The problem is that the screen is cheap. The viewing angles are tight, there’s a mesh-like layer which reduces clarity and it’s only 1280×800 in resolution.
I had a chance to get the W3 in my hands last week and took four photos that show the viewing angle problem. It is, in my opinion, a real problem for usage in landscape mode. At video-viewing distances, not a major issue but for reading, it’s pretty horrible. In portrait mode, however, it’s not an issue, and that’s how I’d be using the W3 most of the time if I had it because thumbing across the bottom is way easier in this mode.
The choice is up to you though. If you want a UMPC, this is your only choice below 10-inches until the Lenovo Miix 8 or other small formfactor Win 8 tablets appear.
Personally I’m sticking with the Acer W510 that I’ve grown used to and am very close with now. Along with a cheap ASUS Fonepad I’ve got it covers all angles. I would, however, be interested in a lighter 10-inch tablet/2-in-1 with 3G and Windows 8.1. Perhaps later in the year!
Note: I’m on tour at IFA (Berlin) and Intel’s Developer Conference (San Francisco) next week. I’ll bring you any UMPC-related information I uncover.
I remember physically sighing when Intel announced a dual-core Atom as the answer to video playback issues on the netbook. It’s not that way to do it at all which is why I’m very please to have confirmation that Cedar Trail, the latest netbook platform, will have hardware decoding support. The GMA3600 graphics core is based on PowerVR technology from Imagination and while I didn’t get full specs,Â (it’s said to be SGX 545 at 400Mhz) I did get visual confirmation.
In the video below you see up to 23Mbps of H.264 and 4.5Mbps of DTS-HD audio being decoded with a Cedar Trail CPU level of under 20%. It’s a Blu-Ray disk that’s being used as the source. The player is Cyberlink PowerDVD I think. For reference, the Menlow platform used the GMA500, the Oaktrail platform uses the GMA600. Medfield and Clover Trail graphics units are unknown to me at this point but I do know that Clover Trail is supposed to be more powerful than Medfield.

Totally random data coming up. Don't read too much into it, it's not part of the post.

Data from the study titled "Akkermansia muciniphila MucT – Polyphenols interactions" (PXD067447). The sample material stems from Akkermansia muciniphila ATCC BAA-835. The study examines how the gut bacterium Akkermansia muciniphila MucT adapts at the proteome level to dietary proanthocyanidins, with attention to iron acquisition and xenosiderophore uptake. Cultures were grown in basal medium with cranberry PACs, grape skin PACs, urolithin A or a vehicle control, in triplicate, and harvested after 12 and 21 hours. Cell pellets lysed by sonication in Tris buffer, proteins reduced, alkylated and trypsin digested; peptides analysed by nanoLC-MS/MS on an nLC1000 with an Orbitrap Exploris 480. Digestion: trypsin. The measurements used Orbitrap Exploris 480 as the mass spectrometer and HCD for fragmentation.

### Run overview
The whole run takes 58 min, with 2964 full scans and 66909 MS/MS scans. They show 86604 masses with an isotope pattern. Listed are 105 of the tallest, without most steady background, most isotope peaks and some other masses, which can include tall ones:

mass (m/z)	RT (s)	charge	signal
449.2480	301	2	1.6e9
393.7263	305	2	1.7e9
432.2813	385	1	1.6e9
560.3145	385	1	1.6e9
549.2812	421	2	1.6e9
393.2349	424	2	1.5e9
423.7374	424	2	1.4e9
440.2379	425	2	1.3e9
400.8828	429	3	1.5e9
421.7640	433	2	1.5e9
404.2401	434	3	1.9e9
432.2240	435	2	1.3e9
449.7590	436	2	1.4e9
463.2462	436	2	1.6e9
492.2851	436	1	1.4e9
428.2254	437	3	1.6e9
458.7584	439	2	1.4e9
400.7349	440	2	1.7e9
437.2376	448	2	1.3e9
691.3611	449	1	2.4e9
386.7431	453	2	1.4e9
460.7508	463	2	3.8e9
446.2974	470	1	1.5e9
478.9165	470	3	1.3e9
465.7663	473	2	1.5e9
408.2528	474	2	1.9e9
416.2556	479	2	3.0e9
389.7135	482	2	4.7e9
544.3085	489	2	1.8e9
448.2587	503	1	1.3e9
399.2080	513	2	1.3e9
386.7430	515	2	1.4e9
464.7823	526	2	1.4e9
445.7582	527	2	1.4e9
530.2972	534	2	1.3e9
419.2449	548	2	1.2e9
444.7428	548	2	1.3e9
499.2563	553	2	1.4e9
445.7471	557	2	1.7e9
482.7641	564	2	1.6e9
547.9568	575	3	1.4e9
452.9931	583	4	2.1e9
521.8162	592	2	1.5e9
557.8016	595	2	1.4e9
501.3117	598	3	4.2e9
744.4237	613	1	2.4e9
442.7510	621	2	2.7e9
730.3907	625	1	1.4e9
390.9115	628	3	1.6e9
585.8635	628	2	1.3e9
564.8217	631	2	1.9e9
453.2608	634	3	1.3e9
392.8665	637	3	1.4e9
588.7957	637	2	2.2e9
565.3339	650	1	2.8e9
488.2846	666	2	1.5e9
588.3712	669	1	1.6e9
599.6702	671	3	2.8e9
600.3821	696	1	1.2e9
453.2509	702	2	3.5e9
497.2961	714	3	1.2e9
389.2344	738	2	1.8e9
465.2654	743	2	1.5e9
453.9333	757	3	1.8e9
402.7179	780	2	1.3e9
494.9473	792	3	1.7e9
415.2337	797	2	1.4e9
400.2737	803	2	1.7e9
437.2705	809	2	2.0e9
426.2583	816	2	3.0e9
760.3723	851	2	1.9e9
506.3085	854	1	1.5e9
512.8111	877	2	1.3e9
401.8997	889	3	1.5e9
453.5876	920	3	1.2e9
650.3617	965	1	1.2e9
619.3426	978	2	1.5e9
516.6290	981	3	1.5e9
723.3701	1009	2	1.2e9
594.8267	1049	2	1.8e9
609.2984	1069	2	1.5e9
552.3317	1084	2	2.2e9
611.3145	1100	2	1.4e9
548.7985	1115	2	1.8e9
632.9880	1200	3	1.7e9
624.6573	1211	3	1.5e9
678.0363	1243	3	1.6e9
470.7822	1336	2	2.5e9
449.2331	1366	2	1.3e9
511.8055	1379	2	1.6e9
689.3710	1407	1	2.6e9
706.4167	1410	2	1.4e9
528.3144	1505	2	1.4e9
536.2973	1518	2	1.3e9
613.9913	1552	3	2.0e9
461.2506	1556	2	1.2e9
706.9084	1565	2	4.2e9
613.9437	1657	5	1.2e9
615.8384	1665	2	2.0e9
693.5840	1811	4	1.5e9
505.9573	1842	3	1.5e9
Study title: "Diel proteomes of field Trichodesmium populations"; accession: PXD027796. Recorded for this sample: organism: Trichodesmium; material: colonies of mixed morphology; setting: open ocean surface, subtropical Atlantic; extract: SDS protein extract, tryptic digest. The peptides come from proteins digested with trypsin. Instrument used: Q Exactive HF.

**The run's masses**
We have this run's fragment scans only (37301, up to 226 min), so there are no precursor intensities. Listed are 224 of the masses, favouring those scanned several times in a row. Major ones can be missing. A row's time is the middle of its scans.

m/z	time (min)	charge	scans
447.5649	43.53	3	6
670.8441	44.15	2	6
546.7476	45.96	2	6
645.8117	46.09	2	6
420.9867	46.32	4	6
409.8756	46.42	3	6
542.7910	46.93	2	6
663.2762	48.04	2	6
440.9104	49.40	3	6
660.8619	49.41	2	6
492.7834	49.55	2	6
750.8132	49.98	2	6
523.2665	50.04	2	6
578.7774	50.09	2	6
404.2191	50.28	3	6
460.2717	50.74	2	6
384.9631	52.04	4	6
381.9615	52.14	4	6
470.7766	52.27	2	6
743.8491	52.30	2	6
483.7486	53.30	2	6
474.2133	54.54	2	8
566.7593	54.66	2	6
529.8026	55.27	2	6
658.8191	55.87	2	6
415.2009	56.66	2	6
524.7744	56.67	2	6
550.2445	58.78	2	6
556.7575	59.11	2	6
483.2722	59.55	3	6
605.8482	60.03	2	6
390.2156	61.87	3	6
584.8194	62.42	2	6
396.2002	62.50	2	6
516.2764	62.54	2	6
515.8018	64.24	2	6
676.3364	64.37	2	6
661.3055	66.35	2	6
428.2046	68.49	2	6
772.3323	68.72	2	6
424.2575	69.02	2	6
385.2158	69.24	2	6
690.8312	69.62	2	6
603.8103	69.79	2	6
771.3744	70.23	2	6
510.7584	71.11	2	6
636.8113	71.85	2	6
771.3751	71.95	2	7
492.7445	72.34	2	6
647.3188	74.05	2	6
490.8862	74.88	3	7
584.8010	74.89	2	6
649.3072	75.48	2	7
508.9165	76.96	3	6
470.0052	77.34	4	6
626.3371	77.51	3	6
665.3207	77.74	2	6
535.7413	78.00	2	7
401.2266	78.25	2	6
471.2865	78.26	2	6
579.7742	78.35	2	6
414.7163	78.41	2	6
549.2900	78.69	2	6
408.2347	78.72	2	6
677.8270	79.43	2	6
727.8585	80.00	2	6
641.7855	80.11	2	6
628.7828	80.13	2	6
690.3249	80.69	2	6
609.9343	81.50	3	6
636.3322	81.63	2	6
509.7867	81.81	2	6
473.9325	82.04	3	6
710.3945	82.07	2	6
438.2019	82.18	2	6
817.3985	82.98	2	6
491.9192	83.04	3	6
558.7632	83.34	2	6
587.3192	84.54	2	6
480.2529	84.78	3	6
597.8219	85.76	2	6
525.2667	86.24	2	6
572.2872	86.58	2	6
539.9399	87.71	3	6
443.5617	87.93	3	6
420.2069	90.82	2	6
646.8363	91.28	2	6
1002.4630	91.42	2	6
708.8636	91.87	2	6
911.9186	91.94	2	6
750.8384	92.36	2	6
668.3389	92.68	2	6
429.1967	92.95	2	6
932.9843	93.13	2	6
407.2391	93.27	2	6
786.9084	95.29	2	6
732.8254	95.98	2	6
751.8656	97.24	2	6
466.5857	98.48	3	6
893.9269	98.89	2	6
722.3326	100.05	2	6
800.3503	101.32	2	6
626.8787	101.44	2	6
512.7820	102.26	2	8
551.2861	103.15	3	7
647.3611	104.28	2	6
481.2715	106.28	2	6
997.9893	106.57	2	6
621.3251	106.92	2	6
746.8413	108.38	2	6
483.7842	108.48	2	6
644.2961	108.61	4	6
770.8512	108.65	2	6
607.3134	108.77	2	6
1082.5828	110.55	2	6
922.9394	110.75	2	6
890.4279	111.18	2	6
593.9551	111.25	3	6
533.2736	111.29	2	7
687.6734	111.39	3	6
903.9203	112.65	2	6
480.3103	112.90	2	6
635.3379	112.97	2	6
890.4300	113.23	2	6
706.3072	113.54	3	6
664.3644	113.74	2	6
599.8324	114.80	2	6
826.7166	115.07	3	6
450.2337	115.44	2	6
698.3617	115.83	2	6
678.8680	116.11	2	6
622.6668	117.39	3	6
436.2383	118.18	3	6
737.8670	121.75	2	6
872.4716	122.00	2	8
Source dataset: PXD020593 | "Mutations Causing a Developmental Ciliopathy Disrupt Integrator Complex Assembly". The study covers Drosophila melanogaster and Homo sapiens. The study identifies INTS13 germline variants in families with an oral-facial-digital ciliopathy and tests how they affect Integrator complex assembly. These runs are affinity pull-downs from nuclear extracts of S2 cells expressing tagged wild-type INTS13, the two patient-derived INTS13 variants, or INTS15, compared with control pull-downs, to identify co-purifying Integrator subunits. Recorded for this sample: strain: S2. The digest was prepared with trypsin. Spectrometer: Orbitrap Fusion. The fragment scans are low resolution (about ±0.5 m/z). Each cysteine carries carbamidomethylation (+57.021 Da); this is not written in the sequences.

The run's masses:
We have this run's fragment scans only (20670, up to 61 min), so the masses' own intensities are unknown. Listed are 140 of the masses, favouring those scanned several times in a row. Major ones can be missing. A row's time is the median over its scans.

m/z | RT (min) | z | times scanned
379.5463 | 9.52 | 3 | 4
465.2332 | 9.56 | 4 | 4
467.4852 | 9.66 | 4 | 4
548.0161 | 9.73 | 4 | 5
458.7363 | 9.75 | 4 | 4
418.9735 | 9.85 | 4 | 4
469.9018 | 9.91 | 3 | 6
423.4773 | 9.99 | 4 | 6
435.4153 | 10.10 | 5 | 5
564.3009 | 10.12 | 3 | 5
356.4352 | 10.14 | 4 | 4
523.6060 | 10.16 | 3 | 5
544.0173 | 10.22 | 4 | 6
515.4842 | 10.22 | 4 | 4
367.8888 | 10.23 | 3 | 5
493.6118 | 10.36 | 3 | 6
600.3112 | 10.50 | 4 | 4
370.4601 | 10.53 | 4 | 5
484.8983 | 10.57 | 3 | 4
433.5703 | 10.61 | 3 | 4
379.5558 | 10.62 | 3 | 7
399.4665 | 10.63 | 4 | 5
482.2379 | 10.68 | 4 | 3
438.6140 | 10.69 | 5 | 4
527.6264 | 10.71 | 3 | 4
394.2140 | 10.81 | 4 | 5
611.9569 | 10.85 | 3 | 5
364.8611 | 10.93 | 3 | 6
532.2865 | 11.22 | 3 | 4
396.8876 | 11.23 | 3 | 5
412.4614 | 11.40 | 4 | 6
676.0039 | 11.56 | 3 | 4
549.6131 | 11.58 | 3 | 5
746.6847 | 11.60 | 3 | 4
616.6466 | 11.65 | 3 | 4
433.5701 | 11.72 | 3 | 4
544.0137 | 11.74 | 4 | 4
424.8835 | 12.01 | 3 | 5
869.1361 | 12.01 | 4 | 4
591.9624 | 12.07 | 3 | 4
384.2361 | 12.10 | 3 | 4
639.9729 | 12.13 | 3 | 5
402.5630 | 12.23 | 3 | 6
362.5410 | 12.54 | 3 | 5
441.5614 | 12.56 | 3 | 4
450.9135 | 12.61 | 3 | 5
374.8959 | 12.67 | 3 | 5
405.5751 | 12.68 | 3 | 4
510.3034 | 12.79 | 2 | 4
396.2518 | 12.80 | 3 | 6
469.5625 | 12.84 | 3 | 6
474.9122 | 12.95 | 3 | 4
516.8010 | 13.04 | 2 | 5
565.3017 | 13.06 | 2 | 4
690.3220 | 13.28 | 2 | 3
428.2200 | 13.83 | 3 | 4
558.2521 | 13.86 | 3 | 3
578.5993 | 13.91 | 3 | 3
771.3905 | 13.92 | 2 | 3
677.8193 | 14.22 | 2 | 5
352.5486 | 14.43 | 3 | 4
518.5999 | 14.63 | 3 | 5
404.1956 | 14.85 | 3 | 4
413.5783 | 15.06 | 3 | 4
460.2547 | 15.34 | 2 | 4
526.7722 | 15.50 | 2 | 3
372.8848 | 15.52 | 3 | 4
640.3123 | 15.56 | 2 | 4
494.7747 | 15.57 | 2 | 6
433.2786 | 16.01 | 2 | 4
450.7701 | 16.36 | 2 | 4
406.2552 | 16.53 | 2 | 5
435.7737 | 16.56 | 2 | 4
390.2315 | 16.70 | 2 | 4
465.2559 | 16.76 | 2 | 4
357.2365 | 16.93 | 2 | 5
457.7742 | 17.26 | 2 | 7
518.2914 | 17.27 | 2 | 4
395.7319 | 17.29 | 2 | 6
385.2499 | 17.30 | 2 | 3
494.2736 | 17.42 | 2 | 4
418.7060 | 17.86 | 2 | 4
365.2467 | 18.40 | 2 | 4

There are no hardware encoding capabilities in Cedar Trail.
At IFA last week I took the brave step of leaving my PC at home. For someone whos job it is to create content for websites and YouTube it wasn’t something that was easy to achieve but over the last year I’ve been getting more and more comfortable with my Galaxy Tab and Nokia N8 as an unbeatable combination for when I’m mobile.
I sacrifice a bit of quality to improved battery life, speed and sharing. It worked out well and I’m doing it again next we at the Intel Developers Forum where Ben and I will be from Monday to Thursday.
The quality of media created when mobile has improved a lot over the years and I’m sure that I’ll have to take steps to keep up but what I find interesting is that tablets and smartphones are leading in terms of quality. PCs just aren’t keeping up. Apps, location, sharing, always-on, cameras and mobile connectivity are often better on these mobile devices. There will always be times when I want to put my bum on a seat and work with multiple windows and multiple media sources to create higher quality content, but not when I’m on the road.